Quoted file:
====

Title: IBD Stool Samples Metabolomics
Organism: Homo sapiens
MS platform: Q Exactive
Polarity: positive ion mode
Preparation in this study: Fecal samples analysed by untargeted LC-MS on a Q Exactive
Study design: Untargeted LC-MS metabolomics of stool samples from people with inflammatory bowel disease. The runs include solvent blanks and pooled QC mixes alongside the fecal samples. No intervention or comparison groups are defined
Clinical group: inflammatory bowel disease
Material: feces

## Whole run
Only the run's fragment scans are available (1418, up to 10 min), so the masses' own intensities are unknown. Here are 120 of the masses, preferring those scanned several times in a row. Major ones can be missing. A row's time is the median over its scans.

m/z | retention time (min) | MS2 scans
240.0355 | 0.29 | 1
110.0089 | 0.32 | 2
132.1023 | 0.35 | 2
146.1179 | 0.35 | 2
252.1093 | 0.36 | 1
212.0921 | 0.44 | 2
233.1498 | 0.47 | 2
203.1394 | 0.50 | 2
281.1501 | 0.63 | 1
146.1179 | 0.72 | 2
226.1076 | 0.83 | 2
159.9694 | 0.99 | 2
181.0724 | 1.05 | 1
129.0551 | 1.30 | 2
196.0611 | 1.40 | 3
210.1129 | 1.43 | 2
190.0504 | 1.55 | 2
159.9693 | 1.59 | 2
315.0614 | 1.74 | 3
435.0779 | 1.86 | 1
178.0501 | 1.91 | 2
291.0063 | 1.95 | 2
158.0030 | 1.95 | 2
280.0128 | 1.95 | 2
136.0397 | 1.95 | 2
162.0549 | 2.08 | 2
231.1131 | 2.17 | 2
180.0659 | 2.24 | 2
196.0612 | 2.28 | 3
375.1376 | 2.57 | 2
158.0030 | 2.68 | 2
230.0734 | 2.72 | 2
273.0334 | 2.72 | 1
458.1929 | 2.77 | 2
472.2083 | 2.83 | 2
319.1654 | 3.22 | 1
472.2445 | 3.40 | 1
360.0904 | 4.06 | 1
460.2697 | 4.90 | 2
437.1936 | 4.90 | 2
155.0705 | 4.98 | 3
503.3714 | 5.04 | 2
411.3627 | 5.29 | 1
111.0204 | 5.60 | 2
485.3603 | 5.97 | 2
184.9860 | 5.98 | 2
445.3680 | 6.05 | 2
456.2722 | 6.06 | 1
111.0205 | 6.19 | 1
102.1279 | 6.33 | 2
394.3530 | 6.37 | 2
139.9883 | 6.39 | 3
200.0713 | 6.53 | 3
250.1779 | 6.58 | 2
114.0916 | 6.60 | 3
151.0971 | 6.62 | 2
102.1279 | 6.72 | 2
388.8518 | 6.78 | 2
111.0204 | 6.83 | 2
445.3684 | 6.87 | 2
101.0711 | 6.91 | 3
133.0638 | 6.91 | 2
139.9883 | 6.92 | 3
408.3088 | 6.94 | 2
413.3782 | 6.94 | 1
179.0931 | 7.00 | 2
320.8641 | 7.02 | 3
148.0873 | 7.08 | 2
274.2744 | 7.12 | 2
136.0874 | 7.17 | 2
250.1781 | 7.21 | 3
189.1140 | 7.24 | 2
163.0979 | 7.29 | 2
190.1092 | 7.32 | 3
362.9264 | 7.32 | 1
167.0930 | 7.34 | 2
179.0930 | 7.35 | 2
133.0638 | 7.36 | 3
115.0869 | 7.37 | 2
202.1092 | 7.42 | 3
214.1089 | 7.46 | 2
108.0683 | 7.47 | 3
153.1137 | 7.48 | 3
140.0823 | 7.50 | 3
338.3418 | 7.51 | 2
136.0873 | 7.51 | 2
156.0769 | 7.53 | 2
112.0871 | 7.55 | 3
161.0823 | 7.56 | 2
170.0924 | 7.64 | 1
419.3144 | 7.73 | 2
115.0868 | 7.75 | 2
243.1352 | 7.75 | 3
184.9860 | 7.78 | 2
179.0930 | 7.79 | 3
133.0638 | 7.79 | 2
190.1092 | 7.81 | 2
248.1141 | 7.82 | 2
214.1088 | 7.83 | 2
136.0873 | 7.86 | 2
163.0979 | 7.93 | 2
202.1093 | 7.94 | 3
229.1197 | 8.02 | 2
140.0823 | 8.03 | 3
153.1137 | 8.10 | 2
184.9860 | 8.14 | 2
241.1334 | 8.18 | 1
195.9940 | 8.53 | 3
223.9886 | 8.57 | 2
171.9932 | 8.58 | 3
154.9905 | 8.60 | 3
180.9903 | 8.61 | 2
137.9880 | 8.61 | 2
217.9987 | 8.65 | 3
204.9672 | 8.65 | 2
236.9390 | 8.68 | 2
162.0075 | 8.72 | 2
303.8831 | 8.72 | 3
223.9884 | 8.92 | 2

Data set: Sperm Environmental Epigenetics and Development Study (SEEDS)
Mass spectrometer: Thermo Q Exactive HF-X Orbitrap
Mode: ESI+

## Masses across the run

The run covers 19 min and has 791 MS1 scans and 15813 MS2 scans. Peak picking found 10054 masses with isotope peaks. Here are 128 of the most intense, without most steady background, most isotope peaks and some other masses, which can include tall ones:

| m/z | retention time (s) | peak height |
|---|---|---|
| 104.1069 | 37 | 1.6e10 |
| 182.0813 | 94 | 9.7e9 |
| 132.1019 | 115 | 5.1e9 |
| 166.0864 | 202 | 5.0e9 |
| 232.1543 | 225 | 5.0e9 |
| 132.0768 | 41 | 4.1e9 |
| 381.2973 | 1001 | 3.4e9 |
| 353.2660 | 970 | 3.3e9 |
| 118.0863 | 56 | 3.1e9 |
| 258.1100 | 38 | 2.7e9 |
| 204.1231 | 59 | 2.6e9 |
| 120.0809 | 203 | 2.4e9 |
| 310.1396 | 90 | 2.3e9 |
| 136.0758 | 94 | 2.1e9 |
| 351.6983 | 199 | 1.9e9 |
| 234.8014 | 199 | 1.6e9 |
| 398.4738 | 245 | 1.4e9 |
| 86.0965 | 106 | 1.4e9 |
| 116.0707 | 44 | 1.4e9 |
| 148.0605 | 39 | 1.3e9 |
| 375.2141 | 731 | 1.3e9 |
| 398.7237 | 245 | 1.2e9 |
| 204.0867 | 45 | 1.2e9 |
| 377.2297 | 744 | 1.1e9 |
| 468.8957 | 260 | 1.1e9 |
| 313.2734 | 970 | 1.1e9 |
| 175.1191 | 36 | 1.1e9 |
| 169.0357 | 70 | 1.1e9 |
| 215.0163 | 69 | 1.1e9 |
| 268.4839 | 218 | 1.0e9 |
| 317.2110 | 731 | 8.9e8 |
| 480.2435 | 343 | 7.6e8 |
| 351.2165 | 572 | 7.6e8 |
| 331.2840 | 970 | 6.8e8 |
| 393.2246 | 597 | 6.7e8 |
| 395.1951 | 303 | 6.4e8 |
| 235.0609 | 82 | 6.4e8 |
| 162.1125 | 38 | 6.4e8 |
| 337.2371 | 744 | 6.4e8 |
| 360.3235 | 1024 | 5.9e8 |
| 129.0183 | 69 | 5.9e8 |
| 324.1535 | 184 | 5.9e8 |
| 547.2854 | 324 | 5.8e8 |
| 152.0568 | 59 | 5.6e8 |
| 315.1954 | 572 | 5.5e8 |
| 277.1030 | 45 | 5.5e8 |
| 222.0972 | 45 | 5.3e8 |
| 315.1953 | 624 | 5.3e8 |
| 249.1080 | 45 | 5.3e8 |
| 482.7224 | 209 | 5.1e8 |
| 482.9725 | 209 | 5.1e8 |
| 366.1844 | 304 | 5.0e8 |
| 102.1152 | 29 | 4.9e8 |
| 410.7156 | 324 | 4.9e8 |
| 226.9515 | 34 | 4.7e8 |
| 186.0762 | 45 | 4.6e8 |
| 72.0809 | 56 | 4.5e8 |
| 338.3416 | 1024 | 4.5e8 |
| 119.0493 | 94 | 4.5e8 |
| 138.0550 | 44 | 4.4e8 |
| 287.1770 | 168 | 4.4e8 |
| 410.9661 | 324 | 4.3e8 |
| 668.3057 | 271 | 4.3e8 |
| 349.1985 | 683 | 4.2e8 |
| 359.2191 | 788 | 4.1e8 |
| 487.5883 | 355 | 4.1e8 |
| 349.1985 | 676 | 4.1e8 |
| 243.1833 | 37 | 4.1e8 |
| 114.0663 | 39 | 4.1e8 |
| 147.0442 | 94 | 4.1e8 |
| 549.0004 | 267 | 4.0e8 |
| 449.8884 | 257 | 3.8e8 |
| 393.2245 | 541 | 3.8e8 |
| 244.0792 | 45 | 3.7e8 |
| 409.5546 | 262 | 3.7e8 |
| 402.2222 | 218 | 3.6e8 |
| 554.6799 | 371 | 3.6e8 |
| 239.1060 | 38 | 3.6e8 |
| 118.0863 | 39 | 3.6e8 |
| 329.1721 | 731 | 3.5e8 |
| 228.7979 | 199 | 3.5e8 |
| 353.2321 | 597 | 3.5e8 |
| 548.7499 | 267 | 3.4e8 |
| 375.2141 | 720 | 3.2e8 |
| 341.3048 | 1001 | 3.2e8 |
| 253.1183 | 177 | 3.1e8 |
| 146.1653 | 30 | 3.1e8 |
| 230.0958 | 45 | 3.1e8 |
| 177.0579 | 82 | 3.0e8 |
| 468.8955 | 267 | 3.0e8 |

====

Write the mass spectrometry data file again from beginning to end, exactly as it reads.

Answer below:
Title: IBD Stool Samples Metabolomics
Organism: Homo sapiens
MS platform: Q Exactive
Polarity: positive ion mode
Preparation in this study: Fecal samples analysed by untargeted LC-MS on a Q Exactive
Study design: Untargeted LC-MS metabolomics of stool samples from people with inflammatory bowel disease. The runs include solvent blanks and pooled QC mixes alongside the fecal samples. No intervention or comparison groups are defined
Clinical group: inflammatory bowel disease
Material: feces

## Whole run
Only the run's fragment scans are available (1418, up to 10 min), so the masses' own intensities are unknown. Here are 120 of the masses, preferring those scanned several times in a row. Major ones can be missing. A row's time is the median over its scans.

m/z | retention time (min) | MS2 scans
240.0355 | 0.29 | 1
110.0089 | 0.32 | 2
132.1023 | 0.35 | 2
146.1179 | 0.35 | 2
252.1093 | 0.36 | 1
212.0921 | 0.44 | 2
233.1498 | 0.47 | 2
203.1394 | 0.50 | 2
281.1501 | 0.63 | 1
146.1179 | 0.72 | 2
226.1076 | 0.83 | 2
159.9694 | 0.99 | 2
181.0724 | 1.05 | 1
129.0551 | 1.30 | 2
196.0611 | 1.40 | 3
210.1129 | 1.43 | 2
190.0504 | 1.55 | 2
159.9693 | 1.59 | 2
315.0614 | 1.74 | 3
435.0779 | 1.86 | 1
178.0501 | 1.91 | 2
291.0063 | 1.95 | 2
158.0030 | 1.95 | 2
280.0128 | 1.95 | 2
136.0397 | 1.95 | 2
162.0549 | 2.08 | 2
231.1131 | 2.17 | 2
180.0659 | 2.24 | 2
196.0612 | 2.28 | 3
375.1376 | 2.57 | 2
158.0030 | 2.68 | 2
230.0734 | 2.72 | 2
273.0334 | 2.72 | 1
458.1929 | 2.77 | 2
472.2083 | 2.83 | 2
319.1654 | 3.22 | 1
472.2445 | 3.40 | 1
360.0904 | 4.06 | 1
460.2697 | 4.90 | 2
437.1936 | 4.90 | 2
155.0705 | 4.98 | 3
503.3714 | 5.04 | 2
411.3627 | 5.29 | 1
111.0204 | 5.60 | 2
485.3603 | 5.97 | 2
184.9860 | 5.98 | 2
445.3680 | 6.05 | 2
456.2722 | 6.06 | 1
111.0205 | 6.19 | 1
102.1279 | 6.33 | 2
394.3530 | 6.37 | 2
139.9883 | 6.39 | 3
200.0713 | 6.53 | 3
250.1779 | 6.58 | 2
114.0916 | 6.60 | 3
151.0971 | 6.62 | 2
102.1279 | 6.72 | 2
388.8518 | 6.78 | 2
111.0204 | 6.83 | 2
445.3684 | 6.87 | 2
101.0711 | 6.91 | 3
133.0638 | 6.91 | 2
139.9883 | 6.92 | 3
408.3088 | 6.94 | 2
413.3782 | 6.94 | 1
179.0931 | 7.00 | 2
320.8641 | 7.02 | 3
148.0873 | 7.08 | 2
274.2744 | 7.12 | 2
136.0874 | 7.17 | 2
250.1781 | 7.21 | 3
189.1140 | 7.24 | 2
163.0979 | 7.29 | 2
190.1092 | 7.32 | 3
362.9264 | 7.32 | 1
167.0930 | 7.34 | 2
179.0930 | 7.35 | 2
133.0638 | 7.36 | 3
115.0869 | 7.37 | 2
202.1092 | 7.42 | 3
214.1089 | 7.46 | 2
108.0683 | 7.47 | 3
153.1137 | 7.48 | 3
140.0823 | 7.50 | 3
338.3418 | 7.51 | 2
136.0873 | 7.51 | 2
156.0769 | 7.53 | 2
112.0871 | 7.55 | 3
161.0823 | 7.56 | 2
170.0924 | 7.64 | 1
419.3144 | 7.73 | 2
115.0868 | 7.75 | 2
243.1352 | 7.75 | 3
184.9860 | 7.78 | 2
179.0930 | 7.79 | 3
133.0638 | 7.79 | 2
190.1092 | 7.81 | 2
248.1141 | 7.82 | 2
214.1088 | 7.83 | 2
136.0873 | 7.86 | 2
163.0979 | 7.93 | 2
202.1093 | 7.94 | 3
229.1197 | 8.02 | 2
140.0823 | 8.03 | 3
153.1137 | 8.10 | 2
184.9860 | 8.14 | 2
241.1334 | 8.18 | 1
195.9940 | 8.53 | 3
223.9886 | 8.57 | 2
171.9932 | 8.58 | 3
154.9905 | 8.60 | 3
180.9903 | 8.61 | 2
137.9880 | 8.61 | 2
217.9987 | 8.65 | 3
204.9672 | 8.65 | 2
236.9390 | 8.68 | 2
162.0075 | 8.72 | 2
303.8831 | 8.72 | 3
223.9884 | 8.92 | 2

Data set: Sperm Environmental Epigenetics and Development Study (SEEDS)
Mass spectrometer: Thermo Q Exactive HF-X Orbitrap
Mode: ESI+

## Masses across the run

The run covers 19 min and has 791 MS1 scans and 15813 MS2 scans. Peak picking found 10054 masses with isotope peaks. Here are 128 of the most intense, without most steady background, most isotope peaks and some other masses, which can include tall ones:

| m/z | retention time (s) | peak height |
|---|---|---|
| 104.1069 | 37 | 1.6e10 |
| 182.0813 | 94 | 9.7e9 |
| 132.1019 | 115 | 5.1e9 |
| 166.0864 | 202 | 5.0e9 |
| 232.1543 | 225 | 5.0e9 |
| 132.0768 | 41 | 4.1e9 |
| 381.2973 | 1001 | 3.4e9 |
| 353.2660 | 970 | 3.3e9 |
| 118.0863 | 56 | 3.1e9 |
| 258.1100 | 38 | 2.7e9 |
| 204.1231 | 59 | 2.6e9 |
| 120.0809 | 203 | 2.4e9 |
| 310.1396 | 90 | 2.3e9 |
| 136.0758 | 94 | 2.1e9 |
| 351.6983 | 199 | 1.9e9 |
| 234.8014 | 199 | 1.6e9 |
| 398.4738 | 245 | 1.4e9 |
| 86.0965 | 106 | 1.4e9 |
| 116.0707 | 44 | 1.4e9 |
| 148.0605 | 39 | 1.3e9 |
| 375.2141 | 731 | 1.3e9 |
| 398.7237 | 245 | 1.2e9 |
| 204.0867 | 45 | 1.2e9 |
| 377.2297 | 744 | 1.1e9 |
| 468.8957 | 260 | 1.1e9 |
| 313.2734 | 970 | 1.1e9 |
| 175.1191 | 36 | 1.1e9 |
| 169.0357 | 70 | 1.1e9 |
| 215.0163 | 69 | 1.1e9 |
| 268.4839 | 218 | 1.0e9 |
| 317.2110 | 731 | 8.9e8 |
| 480.2435 | 343 | 7.6e8 |
| 351.2165 | 572 | 7.6e8 |
| 331.2840 | 970 | 6.8e8 |
| 393.2246 | 597 | 6.7e8 |
| 395.1951 | 303 | 6.4e8 |
| 235.0609 | 82 | 6.4e8 |
| 162.1125 | 38 | 6.4e8 |
| 337.2371 | 744 | 6.4e8 |
| 360.3235 | 1024 | 5.9e8 |
| 129.0183 | 69 | 5.9e8 |
| 324.1535 | 184 | 5.9e8 |
| 547.2854 | 324 | 5.8e8 |
| 152.0568 | 59 | 5.6e8 |
| 315.1954 | 572 | 5.5e8 |
| 277.1030 | 45 | 5.5e8 |
| 222.0972 | 45 | 5.3e8 |
| 315.1953 | 624 | 5.3e8 |
| 249.1080 | 45 | 5.3e8 |
| 482.7224 | 209 | 5.1e8 |
| 482.9725 | 209 | 5.1e8 |
| 366.1844 | 304 | 5.0e8 |
| 102.1152 | 29 | 4.9e8 |
| 410.7156 | 324 | 4.9e8 |
| 226.9515 | 34 | 4.7e8 |
| 186.0762 | 45 | 4.6e8 |
| 72.0809 | 56 | 4.5e8 |
| 338.3416 | 1024 | 4.5e8 |
| 119.0493 | 94 | 4.5e8 |
| 138.0550 | 44 | 4.4e8 |
| 287.1770 | 168 | 4.4e8 |
| 410.9661 | 324 | 4.3e8 |
| 668.3057 | 271 | 4.3e8 |
| 349.1985 | 683 | 4.2e8 |
| 359.2191 | 788 | 4.1e8 |
| 487.5883 | 355 | 4.1e8 |
| 349.1985 | 676 | 4.1e8 |
| 243.1833 | 37 | 4.1e8 |
| 114.0663 | 39 | 4.1e8 |
| 147.0442 | 94 | 4.1e8 |
| 549.0004 | 267 | 4.0e8 |
| 449.8884 | 257 | 3.8e8 |
| 393.2245 | 541 | 3.8e8 |
| 244.0792 | 45 | 3.7e8 |
| 409.5546 | 262 | 3.7e8 |
| 402.2222 | 218 | 3.6e8 |
| 554.6799 | 371 | 3.6e8 |
| 239.1060 | 38 | 3.6e8 |
| 118.0863 | 39 | 3.6e8 |
| 329.1721 | 731 | 3.5e8 |
| 228.7979 | 199 | 3.5e8 |
| 353.2321 | 597 | 3.5e8 |
| 548.7499 | 267 | 3.4e8 |
| 375.2141 | 720 | 3.2e8 |
| 341.3048 | 1001 | 3.2e8 |
| 253.1183 | 177 | 3.1e8 |
| 146.1653 | 30 | 3.1e8 |
| 230.0958 | 45 | 3.1e8 |
| 177.0579 | 82 | 3.0e8 |
| 468.8955 | 267 | 3.0e8 |